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Keeping Cool In Hot Weather
Posted: Jul 18, 2019 by Andy
We're not all about selling you quality service and HVAC equipment here. We genuinely want our customers to stay comfortable and safe during the extreme temperatures that Ohio can bring during the summer and winter months. So, today, we're taking a break from providing heating and cooling tips, and spending a little time talking about hot weather safety. Have fun out in the sun, but stay safe out there too!
It's a sad fact that high temperatures kill hundreds of people each summer. Heat-related deaths and illnesses are preventable, and yet, more than 600 people die due to extreme heat every year.
It's wise to take steps to stay well-informed, remain hydrated, and keep cool. Getting overheated can make you sick. You'll become ill from the heat if your body can't compensate for it and properly cool you down. The main factors affecting your body's essential ability to cool itself in sweltering weather are:
Personal factors. Age, weight, fever, dehydration, heart disease, poor circulation, mental illness, sunburn, and drug and alcohol use all play roles in whether or not a person can cool off adequately in the heat of summer.
High humidity. When the humidity increases, sweat won't evaporate as quickly, keeping your body from releasing heat as fast as it needs to.
Those at highest risk include people ages 65 and older, children younger than two, and people with mental illness or chronic diseases.
Keep a close eye on people who depend on you for their well-being and ask these questions:
• Do they need help staying cool?
• Are they drinking enough to stay hydrated?
• Are they in a temperature-controlled environment (AC, fans, etc.)?
People at risk for heat-related illness should take the following protective actions to prevent illness or even death:
• Air conditioning is the very best way to protect yourself against heat-related illness and death, so take advantage of air-conditioned buildings wherever possible. Your local health department can help with locating air-conditioned shelters in your area. If your home is not air-conditioned, reduce your risk by spending time in public facilities with AC and using air conditioning in vehicles.
• Don't rely on the air movement that a fan provides as your only means of cooling during an extreme heat event. Combine it with other methods, such as relocating to the basement temporarily, where the temperature is naturally far cooler.
• Drink more water or sports drinks than usual and don't wait until you're thirsty to start drinking.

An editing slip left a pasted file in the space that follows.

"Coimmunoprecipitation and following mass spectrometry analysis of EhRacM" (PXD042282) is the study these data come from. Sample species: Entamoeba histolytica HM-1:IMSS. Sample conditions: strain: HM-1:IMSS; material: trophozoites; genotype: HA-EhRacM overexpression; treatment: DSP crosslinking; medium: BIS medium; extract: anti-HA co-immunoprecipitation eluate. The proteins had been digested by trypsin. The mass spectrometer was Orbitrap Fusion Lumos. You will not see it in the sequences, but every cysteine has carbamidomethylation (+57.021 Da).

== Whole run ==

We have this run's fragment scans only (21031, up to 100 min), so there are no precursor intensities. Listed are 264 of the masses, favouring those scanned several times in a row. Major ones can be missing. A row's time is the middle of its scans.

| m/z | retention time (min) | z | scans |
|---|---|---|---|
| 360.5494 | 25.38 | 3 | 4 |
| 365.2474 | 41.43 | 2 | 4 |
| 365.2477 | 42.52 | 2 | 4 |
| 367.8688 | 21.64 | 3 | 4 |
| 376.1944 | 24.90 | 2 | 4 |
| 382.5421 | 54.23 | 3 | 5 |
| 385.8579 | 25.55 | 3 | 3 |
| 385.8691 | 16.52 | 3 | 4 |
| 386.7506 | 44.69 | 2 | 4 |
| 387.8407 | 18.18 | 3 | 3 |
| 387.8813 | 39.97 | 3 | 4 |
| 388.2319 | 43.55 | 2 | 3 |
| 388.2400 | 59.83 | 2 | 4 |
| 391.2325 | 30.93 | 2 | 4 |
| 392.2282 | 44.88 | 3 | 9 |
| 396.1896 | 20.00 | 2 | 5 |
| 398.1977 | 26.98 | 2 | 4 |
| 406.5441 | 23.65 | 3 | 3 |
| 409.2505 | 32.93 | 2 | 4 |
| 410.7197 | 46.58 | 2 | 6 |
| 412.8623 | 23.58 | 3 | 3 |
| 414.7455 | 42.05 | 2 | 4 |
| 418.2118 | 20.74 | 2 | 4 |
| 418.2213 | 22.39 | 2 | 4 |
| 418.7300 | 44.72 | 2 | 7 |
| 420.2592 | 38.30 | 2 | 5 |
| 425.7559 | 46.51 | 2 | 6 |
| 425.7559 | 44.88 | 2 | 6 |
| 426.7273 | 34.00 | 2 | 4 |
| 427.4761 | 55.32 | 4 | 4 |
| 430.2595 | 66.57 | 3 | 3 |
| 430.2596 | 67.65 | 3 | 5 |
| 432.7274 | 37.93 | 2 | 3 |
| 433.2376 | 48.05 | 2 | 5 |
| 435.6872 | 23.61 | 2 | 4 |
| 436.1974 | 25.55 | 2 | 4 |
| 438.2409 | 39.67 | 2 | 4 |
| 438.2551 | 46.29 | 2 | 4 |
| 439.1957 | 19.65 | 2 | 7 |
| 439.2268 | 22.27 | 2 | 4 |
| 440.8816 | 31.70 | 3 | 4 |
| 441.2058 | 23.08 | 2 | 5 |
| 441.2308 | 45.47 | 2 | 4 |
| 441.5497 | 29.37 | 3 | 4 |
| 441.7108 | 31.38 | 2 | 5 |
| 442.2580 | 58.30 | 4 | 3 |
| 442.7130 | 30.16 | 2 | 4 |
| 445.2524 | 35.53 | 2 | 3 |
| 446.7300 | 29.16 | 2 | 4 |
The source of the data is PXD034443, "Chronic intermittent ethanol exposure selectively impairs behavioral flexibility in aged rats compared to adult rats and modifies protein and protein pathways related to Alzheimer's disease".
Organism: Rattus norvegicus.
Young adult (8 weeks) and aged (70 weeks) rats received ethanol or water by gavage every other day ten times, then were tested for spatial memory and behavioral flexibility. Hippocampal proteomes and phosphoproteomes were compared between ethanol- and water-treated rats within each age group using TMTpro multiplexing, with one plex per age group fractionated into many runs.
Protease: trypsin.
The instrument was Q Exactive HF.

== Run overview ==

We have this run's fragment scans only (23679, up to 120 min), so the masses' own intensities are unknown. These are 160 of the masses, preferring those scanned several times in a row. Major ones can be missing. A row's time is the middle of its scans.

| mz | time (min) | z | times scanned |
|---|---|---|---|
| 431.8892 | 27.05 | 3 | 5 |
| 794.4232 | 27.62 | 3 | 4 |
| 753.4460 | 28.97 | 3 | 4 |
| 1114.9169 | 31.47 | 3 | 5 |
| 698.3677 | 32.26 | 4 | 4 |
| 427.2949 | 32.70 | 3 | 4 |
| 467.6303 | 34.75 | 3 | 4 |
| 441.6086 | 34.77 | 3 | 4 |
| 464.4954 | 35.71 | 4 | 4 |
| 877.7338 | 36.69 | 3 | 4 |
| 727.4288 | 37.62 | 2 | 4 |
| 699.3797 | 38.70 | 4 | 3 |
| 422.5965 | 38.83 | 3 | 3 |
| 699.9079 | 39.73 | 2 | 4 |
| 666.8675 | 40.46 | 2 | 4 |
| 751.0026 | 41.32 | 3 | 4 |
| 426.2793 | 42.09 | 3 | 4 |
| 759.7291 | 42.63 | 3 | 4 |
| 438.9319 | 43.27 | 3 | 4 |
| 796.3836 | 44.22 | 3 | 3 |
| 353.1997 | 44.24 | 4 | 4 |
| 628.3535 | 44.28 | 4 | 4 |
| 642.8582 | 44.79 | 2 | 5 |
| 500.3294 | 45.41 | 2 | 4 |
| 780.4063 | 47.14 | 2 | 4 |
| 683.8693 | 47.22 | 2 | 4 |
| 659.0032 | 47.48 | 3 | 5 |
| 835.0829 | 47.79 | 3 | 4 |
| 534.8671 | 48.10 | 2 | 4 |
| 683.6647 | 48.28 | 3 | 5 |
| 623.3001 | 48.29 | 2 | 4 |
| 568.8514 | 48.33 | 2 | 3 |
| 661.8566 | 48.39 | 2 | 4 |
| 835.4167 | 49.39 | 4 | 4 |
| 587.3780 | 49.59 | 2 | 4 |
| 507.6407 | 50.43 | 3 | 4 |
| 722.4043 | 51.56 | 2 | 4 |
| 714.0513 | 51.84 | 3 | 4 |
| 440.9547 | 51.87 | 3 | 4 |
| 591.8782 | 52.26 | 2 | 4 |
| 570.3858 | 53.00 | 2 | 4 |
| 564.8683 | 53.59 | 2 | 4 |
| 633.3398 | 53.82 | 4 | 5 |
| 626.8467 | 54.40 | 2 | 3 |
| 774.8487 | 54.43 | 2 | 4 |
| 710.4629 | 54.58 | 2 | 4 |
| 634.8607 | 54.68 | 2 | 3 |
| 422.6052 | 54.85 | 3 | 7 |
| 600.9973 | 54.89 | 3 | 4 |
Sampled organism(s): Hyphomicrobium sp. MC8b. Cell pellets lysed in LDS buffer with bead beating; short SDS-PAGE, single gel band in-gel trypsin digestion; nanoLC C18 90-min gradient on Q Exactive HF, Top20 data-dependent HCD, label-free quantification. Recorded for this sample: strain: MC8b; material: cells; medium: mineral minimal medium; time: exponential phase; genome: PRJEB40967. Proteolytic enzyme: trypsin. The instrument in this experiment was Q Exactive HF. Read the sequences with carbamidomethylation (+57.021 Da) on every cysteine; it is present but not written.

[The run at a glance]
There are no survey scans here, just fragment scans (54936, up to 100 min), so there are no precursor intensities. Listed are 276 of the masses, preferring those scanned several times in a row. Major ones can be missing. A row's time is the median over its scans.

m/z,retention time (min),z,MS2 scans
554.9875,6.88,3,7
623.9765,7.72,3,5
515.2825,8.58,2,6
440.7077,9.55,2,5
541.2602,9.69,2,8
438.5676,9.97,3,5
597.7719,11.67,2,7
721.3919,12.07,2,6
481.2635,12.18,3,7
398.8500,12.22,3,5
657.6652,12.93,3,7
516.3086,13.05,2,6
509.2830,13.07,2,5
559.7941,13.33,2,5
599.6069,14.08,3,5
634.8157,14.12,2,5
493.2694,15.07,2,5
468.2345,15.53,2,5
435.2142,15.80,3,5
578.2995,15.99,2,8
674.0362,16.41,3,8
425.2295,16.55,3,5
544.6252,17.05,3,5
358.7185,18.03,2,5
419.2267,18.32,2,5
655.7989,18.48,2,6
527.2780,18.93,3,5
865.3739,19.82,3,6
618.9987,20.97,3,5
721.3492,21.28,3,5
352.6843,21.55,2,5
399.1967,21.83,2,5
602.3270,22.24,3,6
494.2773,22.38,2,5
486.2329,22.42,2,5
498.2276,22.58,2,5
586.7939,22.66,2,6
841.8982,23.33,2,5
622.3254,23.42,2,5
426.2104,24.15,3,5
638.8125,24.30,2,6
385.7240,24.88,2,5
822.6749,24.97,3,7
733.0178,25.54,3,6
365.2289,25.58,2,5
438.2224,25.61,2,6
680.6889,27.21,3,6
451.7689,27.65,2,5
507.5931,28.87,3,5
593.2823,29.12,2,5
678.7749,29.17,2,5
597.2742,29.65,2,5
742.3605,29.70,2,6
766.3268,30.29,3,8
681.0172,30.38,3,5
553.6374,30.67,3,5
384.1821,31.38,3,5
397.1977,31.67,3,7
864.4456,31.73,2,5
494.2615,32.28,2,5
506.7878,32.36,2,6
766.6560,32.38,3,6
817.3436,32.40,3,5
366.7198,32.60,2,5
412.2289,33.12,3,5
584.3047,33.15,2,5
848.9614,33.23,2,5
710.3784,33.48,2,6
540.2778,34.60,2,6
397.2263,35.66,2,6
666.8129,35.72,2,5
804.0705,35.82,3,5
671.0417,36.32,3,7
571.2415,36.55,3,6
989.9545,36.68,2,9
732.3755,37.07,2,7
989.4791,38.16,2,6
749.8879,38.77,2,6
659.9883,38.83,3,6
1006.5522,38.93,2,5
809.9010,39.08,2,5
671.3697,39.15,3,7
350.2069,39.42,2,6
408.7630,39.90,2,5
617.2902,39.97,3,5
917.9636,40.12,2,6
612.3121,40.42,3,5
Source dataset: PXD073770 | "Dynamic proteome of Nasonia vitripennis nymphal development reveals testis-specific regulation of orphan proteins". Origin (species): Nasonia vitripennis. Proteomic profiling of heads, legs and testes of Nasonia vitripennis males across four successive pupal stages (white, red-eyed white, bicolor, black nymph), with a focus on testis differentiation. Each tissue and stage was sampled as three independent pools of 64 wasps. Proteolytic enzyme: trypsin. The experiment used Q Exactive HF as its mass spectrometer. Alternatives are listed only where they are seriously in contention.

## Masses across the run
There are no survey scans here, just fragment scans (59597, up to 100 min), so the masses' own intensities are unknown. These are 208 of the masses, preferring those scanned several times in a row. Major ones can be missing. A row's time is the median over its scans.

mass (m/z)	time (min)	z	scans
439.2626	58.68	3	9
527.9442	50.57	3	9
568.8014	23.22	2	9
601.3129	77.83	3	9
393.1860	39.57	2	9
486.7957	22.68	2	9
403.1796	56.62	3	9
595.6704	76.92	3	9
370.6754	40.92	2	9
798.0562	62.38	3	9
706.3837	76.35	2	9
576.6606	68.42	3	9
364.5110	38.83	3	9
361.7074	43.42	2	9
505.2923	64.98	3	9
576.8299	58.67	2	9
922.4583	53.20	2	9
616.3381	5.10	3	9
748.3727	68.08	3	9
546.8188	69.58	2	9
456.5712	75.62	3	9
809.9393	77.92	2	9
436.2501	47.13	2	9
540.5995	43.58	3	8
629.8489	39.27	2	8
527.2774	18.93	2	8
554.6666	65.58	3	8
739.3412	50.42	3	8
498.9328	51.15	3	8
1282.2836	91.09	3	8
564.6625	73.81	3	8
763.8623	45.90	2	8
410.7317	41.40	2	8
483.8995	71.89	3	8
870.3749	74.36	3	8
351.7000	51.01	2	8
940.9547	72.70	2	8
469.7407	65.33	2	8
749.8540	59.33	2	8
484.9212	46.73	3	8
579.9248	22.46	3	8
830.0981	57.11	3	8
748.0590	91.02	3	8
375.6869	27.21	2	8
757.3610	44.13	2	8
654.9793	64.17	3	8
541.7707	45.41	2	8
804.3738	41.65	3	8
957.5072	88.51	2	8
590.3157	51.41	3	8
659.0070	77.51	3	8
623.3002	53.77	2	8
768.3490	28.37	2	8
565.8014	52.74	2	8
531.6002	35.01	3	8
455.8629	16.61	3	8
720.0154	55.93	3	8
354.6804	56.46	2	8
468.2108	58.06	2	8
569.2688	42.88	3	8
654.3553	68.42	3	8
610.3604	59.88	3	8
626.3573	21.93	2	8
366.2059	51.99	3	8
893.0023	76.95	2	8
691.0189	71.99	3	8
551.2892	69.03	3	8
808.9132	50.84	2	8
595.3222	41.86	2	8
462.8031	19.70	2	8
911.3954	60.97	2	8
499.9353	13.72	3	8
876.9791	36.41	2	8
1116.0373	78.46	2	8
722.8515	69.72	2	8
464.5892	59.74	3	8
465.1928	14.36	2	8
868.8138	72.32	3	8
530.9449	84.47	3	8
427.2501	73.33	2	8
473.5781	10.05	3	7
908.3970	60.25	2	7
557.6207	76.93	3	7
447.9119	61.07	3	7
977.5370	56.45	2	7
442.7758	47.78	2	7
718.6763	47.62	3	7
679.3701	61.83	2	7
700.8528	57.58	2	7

• Check on friends and neighbors and have folks do the same for you.
• Don't cook indoors - it will only make your home - and you - hotter.
Even young, healthy people can get heat-sick if they participate in strenuous physical activities in hot weather:
• Wear and reapply sunscreen as indicated, and be sure it has an adequate SPF rating to provide sufficient protection.
• Limit the length of your outdoor activities, especially midday, when the sun is hottest. If outdoor exertion is unavoidable, seek shade often.
• Likewise, pace your activities. Begin slowly and gently pick up the pace. Stop (or at least take a short break) at the first sign of overheating - don't overdo it.
• As we said before, drink more than usual and don't wait until you're thirsty. Muscle cramping is an early sign of heat-related distress and inadequate hydration.
• Wear light-colored, loose, and lightweight clothing. Black absorbs the sun's heat, and it also absorbs energy from the body instead of reflecting it.
If you play a sport that practices outside during hot weather, look out for your teammates and protect yourself:
• Schedule workouts and practices at cooler times of day, no mid-day when the temperature is at its hottest.
• Monitor a teammate's condition, and have them monitor yours.
• Seek medical care if you or a teammate has heat-related illness symptoms.
Take these additional steps to prevent heat-related illnesses, injuries, and even death during hot weather:
• Take cold showers or baths to help you cool down.
• Never leave children or pets in cars - not even with the windows cracked. The temperature inside an enclosed vehicle can exceed safe limits within a few minutes of turning off the ignition.
• Check the local news often for the current weather forecast, and health and safety updates.
As the old saying goes - knowledge is power, but when we're talking about hot weather, staying informed might mean the difference between life and death. Stay aware and stay safe and cool this summer!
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